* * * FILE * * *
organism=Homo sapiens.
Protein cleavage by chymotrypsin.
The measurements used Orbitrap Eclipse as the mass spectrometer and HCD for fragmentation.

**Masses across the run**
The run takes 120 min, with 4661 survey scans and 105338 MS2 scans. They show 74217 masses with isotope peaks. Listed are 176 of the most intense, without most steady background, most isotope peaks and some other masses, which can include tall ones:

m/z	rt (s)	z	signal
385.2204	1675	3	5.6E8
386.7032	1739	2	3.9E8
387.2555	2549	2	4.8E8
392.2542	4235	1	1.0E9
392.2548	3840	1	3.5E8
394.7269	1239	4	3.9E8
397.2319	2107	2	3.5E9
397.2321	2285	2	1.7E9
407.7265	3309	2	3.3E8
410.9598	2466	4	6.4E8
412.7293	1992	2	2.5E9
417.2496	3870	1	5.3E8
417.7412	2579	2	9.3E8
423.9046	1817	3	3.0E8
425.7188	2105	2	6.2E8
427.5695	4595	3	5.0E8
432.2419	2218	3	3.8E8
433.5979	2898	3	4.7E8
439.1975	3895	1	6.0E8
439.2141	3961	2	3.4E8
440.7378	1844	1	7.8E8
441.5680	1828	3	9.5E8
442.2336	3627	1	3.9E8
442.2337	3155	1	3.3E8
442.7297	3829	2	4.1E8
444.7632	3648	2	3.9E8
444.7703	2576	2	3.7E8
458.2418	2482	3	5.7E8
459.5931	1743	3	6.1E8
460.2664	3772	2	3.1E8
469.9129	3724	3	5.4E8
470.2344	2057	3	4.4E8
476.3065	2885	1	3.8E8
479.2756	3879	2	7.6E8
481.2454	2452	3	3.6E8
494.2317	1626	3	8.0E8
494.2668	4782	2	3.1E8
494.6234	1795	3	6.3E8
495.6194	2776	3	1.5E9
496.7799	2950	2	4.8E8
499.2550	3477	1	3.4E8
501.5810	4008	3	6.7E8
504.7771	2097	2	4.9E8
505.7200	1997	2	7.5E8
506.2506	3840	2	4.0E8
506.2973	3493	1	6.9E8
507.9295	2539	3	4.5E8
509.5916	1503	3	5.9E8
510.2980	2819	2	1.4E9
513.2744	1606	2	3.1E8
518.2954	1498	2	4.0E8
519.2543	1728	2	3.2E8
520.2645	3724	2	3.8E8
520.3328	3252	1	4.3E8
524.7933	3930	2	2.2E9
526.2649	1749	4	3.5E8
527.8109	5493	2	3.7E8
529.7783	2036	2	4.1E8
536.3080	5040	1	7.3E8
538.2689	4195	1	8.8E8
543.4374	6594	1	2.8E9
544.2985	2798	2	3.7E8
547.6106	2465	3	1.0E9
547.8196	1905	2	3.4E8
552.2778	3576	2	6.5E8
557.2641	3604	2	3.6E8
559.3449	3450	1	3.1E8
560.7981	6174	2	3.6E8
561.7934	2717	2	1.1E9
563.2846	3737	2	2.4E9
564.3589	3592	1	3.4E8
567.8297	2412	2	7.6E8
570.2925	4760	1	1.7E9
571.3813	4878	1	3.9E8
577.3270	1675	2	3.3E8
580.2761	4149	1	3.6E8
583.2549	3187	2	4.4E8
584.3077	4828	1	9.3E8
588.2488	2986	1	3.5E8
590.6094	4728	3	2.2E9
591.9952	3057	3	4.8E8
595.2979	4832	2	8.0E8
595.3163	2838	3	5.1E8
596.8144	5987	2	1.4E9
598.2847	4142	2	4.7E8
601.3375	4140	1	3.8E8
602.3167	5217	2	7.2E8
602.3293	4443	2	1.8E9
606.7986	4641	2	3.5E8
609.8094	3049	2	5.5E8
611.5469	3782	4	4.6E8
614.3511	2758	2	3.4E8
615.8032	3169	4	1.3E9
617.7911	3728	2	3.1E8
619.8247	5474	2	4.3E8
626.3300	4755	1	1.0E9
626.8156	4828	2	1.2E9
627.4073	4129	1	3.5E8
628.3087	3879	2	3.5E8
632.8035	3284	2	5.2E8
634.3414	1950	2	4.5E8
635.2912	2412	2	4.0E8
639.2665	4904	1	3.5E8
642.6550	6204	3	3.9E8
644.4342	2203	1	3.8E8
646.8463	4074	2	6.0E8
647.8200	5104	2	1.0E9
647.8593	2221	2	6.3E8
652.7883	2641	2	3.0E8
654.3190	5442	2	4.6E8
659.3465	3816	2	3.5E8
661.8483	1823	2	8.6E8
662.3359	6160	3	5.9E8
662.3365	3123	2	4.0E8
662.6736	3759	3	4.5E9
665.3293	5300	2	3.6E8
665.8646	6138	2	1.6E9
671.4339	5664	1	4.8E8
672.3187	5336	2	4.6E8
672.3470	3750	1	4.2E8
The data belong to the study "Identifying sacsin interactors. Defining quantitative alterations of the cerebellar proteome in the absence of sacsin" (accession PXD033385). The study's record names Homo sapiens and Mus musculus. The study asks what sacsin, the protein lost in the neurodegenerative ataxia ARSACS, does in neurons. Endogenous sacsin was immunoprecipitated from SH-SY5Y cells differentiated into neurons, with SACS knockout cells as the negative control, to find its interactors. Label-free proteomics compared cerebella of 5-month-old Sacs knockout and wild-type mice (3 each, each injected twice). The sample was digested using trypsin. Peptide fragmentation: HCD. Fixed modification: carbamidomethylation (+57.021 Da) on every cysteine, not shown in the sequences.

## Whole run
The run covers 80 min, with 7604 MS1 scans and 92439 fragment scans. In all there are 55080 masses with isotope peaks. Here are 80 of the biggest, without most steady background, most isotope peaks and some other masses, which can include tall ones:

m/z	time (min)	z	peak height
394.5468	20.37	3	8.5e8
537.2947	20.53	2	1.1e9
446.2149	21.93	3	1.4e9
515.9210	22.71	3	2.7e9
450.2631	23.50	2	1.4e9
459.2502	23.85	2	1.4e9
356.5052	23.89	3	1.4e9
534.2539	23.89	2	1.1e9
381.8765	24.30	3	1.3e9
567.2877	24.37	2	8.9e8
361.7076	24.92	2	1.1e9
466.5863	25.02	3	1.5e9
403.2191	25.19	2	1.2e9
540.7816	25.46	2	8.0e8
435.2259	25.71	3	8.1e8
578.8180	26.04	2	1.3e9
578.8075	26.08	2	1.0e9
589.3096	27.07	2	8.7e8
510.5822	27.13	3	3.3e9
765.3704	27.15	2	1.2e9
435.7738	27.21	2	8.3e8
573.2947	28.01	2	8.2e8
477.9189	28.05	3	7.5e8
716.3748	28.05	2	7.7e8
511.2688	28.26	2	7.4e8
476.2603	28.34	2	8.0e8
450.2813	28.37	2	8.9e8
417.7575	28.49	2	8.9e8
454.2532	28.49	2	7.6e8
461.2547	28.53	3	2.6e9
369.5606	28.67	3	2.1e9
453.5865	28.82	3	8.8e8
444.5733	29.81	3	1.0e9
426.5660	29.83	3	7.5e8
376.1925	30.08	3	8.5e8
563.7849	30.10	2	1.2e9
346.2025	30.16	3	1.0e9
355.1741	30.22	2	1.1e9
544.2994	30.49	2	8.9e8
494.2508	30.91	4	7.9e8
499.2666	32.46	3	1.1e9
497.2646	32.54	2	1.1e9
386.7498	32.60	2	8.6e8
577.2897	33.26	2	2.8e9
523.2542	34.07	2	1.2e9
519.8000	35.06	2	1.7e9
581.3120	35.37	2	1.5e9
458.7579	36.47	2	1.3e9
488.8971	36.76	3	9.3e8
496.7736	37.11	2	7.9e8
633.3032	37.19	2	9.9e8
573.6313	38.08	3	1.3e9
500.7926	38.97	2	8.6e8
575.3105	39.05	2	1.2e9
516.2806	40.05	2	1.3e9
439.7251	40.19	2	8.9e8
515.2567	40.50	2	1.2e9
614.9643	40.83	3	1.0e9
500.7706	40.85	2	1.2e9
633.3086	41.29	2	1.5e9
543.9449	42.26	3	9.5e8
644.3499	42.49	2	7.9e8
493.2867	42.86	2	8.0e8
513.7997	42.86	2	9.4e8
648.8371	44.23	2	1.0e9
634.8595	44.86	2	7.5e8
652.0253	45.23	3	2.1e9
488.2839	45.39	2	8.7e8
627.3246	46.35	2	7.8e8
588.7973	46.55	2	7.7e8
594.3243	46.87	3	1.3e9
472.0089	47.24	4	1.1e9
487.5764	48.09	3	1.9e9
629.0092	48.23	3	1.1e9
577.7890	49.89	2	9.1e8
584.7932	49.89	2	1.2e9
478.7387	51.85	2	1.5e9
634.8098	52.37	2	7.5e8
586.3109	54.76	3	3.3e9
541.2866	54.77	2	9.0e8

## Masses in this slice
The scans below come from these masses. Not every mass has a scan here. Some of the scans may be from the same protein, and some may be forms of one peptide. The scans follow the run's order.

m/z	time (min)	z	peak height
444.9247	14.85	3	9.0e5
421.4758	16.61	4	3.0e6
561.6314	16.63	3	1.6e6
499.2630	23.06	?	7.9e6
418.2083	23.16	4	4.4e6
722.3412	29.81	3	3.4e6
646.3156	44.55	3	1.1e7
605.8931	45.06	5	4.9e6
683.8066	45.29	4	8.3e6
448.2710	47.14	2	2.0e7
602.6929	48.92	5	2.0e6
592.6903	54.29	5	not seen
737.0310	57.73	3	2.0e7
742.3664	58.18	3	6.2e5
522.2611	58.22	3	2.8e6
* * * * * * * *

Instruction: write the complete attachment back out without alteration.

organism=Homo sapiens.
Protein cleavage by chymotrypsin.
The measurements used Orbitrap Eclipse as the mass spectrometer and HCD for fragmentation.

**Masses across the run**
The run takes 120 min, with 4661 survey scans and 105338 MS2 scans. They show 74217 masses with isotope peaks. Listed are 176 of the most intense, without most steady background, most isotope peaks and some other masses, which can include tall ones:

m/z	rt (s)	z	signal
385.2204	1675	3	5.6E8
386.7032	1739	2	3.9E8
387.2555	2549	2	4.8E8
392.2542	4235	1	1.0E9
392.2548	3840	1	3.5E8
394.7269	1239	4	3.9E8
397.2319	2107	2	3.5E9
397.2321	2285	2	1.7E9
407.7265	3309	2	3.3E8
410.9598	2466	4	6.4E8
412.7293	1992	2	2.5E9
417.2496	3870	1	5.3E8
417.7412	2579	2	9.3E8
423.9046	1817	3	3.0E8
425.7188	2105	2	6.2E8
427.5695	4595	3	5.0E8
432.2419	2218	3	3.8E8
433.5979	2898	3	4.7E8
439.1975	3895	1	6.0E8
439.2141	3961	2	3.4E8
440.7378	1844	1	7.8E8
441.5680	1828	3	9.5E8
442.2336	3627	1	3.9E8
442.2337	3155	1	3.3E8
442.7297	3829	2	4.1E8
444.7632	3648	2	3.9E8
444.7703	2576	2	3.7E8
458.2418	2482	3	5.7E8
459.5931	1743	3	6.1E8
460.2664	3772	2	3.1E8
469.9129	3724	3	5.4E8
470.2344	2057	3	4.4E8
476.3065	2885	1	3.8E8
479.2756	3879	2	7.6E8
481.2454	2452	3	3.6E8
494.2317	1626	3	8.0E8
494.2668	4782	2	3.1E8
494.6234	1795	3	6.3E8
495.6194	2776	3	1.5E9
496.7799	2950	2	4.8E8
499.2550	3477	1	3.4E8
501.5810	4008	3	6.7E8
504.7771	2097	2	4.9E8
505.7200	1997	2	7.5E8
506.2506	3840	2	4.0E8
506.2973	3493	1	6.9E8
507.9295	2539	3	4.5E8
509.5916	1503	3	5.9E8
510.2980	2819	2	1.4E9
513.2744	1606	2	3.1E8
518.2954	1498	2	4.0E8
519.2543	1728	2	3.2E8
520.2645	3724	2	3.8E8
520.3328	3252	1	4.3E8
524.7933	3930	2	2.2E9
526.2649	1749	4	3.5E8
527.8109	5493	2	3.7E8
529.7783	2036	2	4.1E8
536.3080	5040	1	7.3E8
538.2689	4195	1	8.8E8
543.4374	6594	1	2.8E9
544.2985	2798	2	3.7E8
547.6106	2465	3	1.0E9
547.8196	1905	2	3.4E8
552.2778	3576	2	6.5E8
557.2641	3604	2	3.6E8
559.3449	3450	1	3.1E8
560.7981	6174	2	3.6E8
561.7934	2717	2	1.1E9
563.2846	3737	2	2.4E9
564.3589	3592	1	3.4E8
567.8297	2412	2	7.6E8
570.2925	4760	1	1.7E9
571.3813	4878	1	3.9E8
577.3270	1675	2	3.3E8
580.2761	4149	1	3.6E8
583.2549	3187	2	4.4E8
584.3077	4828	1	9.3E8
588.2488	2986	1	3.5E8
590.6094	4728	3	2.2E9
591.9952	3057	3	4.8E8
595.2979	4832	2	8.0E8
595.3163	2838	3	5.1E8
596.8144	5987	2	1.4E9
598.2847	4142	2	4.7E8
601.3375	4140	1	3.8E8
602.3167	5217	2	7.2E8
602.3293	4443	2	1.8E9
606.7986	4641	2	3.5E8
609.8094	3049	2	5.5E8
611.5469	3782	4	4.6E8
614.3511	2758	2	3.4E8
615.8032	3169	4	1.3E9
617.7911	3728	2	3.1E8
619.8247	5474	2	4.3E8
626.3300	4755	1	1.0E9
626.8156	4828	2	1.2E9
627.4073	4129	1	3.5E8
628.3087	3879	2	3.5E8
632.8035	3284	2	5.2E8
634.3414	1950	2	4.5E8
635.2912	2412	2	4.0E8
639.2665	4904	1	3.5E8
642.6550	6204	3	3.9E8
644.4342	2203	1	3.8E8
646.8463	4074	2	6.0E8
647.8200	5104	2	1.0E9
647.8593	2221	2	6.3E8
652.7883	2641	2	3.0E8
654.3190	5442	2	4.6E8
659.3465	3816	2	3.5E8
661.8483	1823	2	8.6E8
662.3359	6160	3	5.9E8
662.3365	3123	2	4.0E8
662.6736	3759	3	4.5E9
665.3293	5300	2	3.6E8
665.8646	6138	2	1.6E9
671.4339	5664	1	4.8E8
672.3187	5336	2	4.6E8
672.3470	3750	1	4.2E8
The data belong to the study "Identifying sacsin interactors. Defining quantitative alterations of the cerebellar proteome in the absence of sacsin" (accession PXD033385). The study's record names Homo sapiens and Mus musculus. The study asks what sacsin, the protein lost in the neurodegenerative ataxia ARSACS, does in neurons. Endogenous sacsin was immunoprecipitated from SH-SY5Y cells differentiated into neurons, with SACS knockout cells as the negative control, to find its interactors. Label-free proteomics compared cerebella of 5-month-old Sacs knockout and wild-type mice (3 each, each injected twice). The sample was digested using trypsin. Peptide fragmentation: HCD. Fixed modification: carbamidomethylation (+57.021 Da) on every cysteine, not shown in the sequences.

## Whole run
The run covers 80 min, with 7604 MS1 scans and 92439 fragment scans. In all there are 55080 masses with isotope peaks. Here are 80 of the biggest, without most steady background, most isotope peaks and some other masses, which can include tall ones:

m/z	time (min)	z	peak height
394.5468	20.37	3	8.5e8
537.2947	20.53	2	1.1e9
446.2149	21.93	3	1.4e9
515.9210	22.71	3	2.7e9
450.2631	23.50	2	1.4e9
459.2502	23.85	2	1.4e9
356.5052	23.89	3	1.4e9
534.2539	23.89	2	1.1e9
381.8765	24.30	3	1.3e9
567.2877	24.37	2	8.9e8
361.7076	24.92	2	1.1e9
466.5863	25.02	3	1.5e9
403.2191	25.19	2	1.2e9
540.7816	25.46	2	8.0e8
435.2259	25.71	3	8.1e8
578.8180	26.04	2	1.3e9
578.8075	26.08	2	1.0e9
589.3096	27.07	2	8.7e8
510.5822	27.13	3	3.3e9
765.3704	27.15	2	1.2e9
435.7738	27.21	2	8.3e8
573.2947	28.01	2	8.2e8
477.9189	28.05	3	7.5e8
716.3748	28.05	2	7.7e8
511.2688	28.26	2	7.4e8
476.2603	28.34	2	8.0e8
450.2813	28.37	2	8.9e8
417.7575	28.49	2	8.9e8
454.2532	28.49	2	7.6e8
461.2547	28.53	3	2.6e9
369.5606	28.67	3	2.1e9
453.5865	28.82	3	8.8e8
444.5733	29.81	3	1.0e9
426.5660	29.83	3	7.5e8
376.1925	30.08	3	8.5e8
563.7849	30.10	2	1.2e9
346.2025	30.16	3	1.0e9
355.1741	30.22	2	1.1e9
544.2994	30.49	2	8.9e8
494.2508	30.91	4	7.9e8
499.2666	32.46	3	1.1e9
497.2646	32.54	2	1.1e9
386.7498	32.60	2	8.6e8
577.2897	33.26	2	2.8e9
523.2542	34.07	2	1.2e9
519.8000	35.06	2	1.7e9
581.3120	35.37	2	1.5e9
458.7579	36.47	2	1.3e9
488.8971	36.76	3	9.3e8
496.7736	37.11	2	7.9e8
633.3032	37.19	2	9.9e8
573.6313	38.08	3	1.3e9
500.7926	38.97	2	8.6e8
575.3105	39.05	2	1.2e9
516.2806	40.05	2	1.3e9
439.7251	40.19	2	8.9e8
515.2567	40.50	2	1.2e9
614.9643	40.83	3	1.0e9
500.7706	40.85	2	1.2e9
633.3086	41.29	2	1.5e9
543.9449	42.26	3	9.5e8
644.3499	42.49	2	7.9e8
493.2867	42.86	2	8.0e8
513.7997	42.86	2	9.4e8
648.8371	44.23	2	1.0e9
634.8595	44.86	2	7.5e8
652.0253	45.23	3	2.1e9
488.2839	45.39	2	8.7e8
627.3246	46.35	2	7.8e8
588.7973	46.55	2	7.7e8
594.3243	46.87	3	1.3e9
472.0089	47.24	4	1.1e9
487.5764	48.09	3	1.9e9
629.0092	48.23	3	1.1e9
577.7890	49.89	2	9.1e8
584.7932	49.89	2	1.2e9
478.7387	51.85	2	1.5e9
634.8098	52.37	2	7.5e8
586.3109	54.76	3	3.3e9
541.2866	54.77	2	9.0e8

## Masses in this slice
The scans below come from these masses. Not every mass has a scan here. Some of the scans may be from the same protein, and some may be forms of one peptide. The scans follow the run's order.

m/z	time (min)	z	peak height
444.9247	14.85	3	9.0e5
421.4758	16.61	4	3.0e6
561.6314	16.63	3	1.6e6
499.2630	23.06	?	7.9e6
418.2083	23.16	4	4.4e6
722.3412	29.81	3	3.4e6
646.3156	44.55	3	1.1e7
605.8931	45.06	5	4.9e6
683.8066	45.29	4	8.3e6
448.2710	47.14	2	2.0e7
602.6929	48.92	5	2.0e6
592.6903	54.29	5	not seen
737.0310	57.73	3	2.0e7
742.3664	58.18	3	6.2e5
522.2611	58.22	3	2.8e6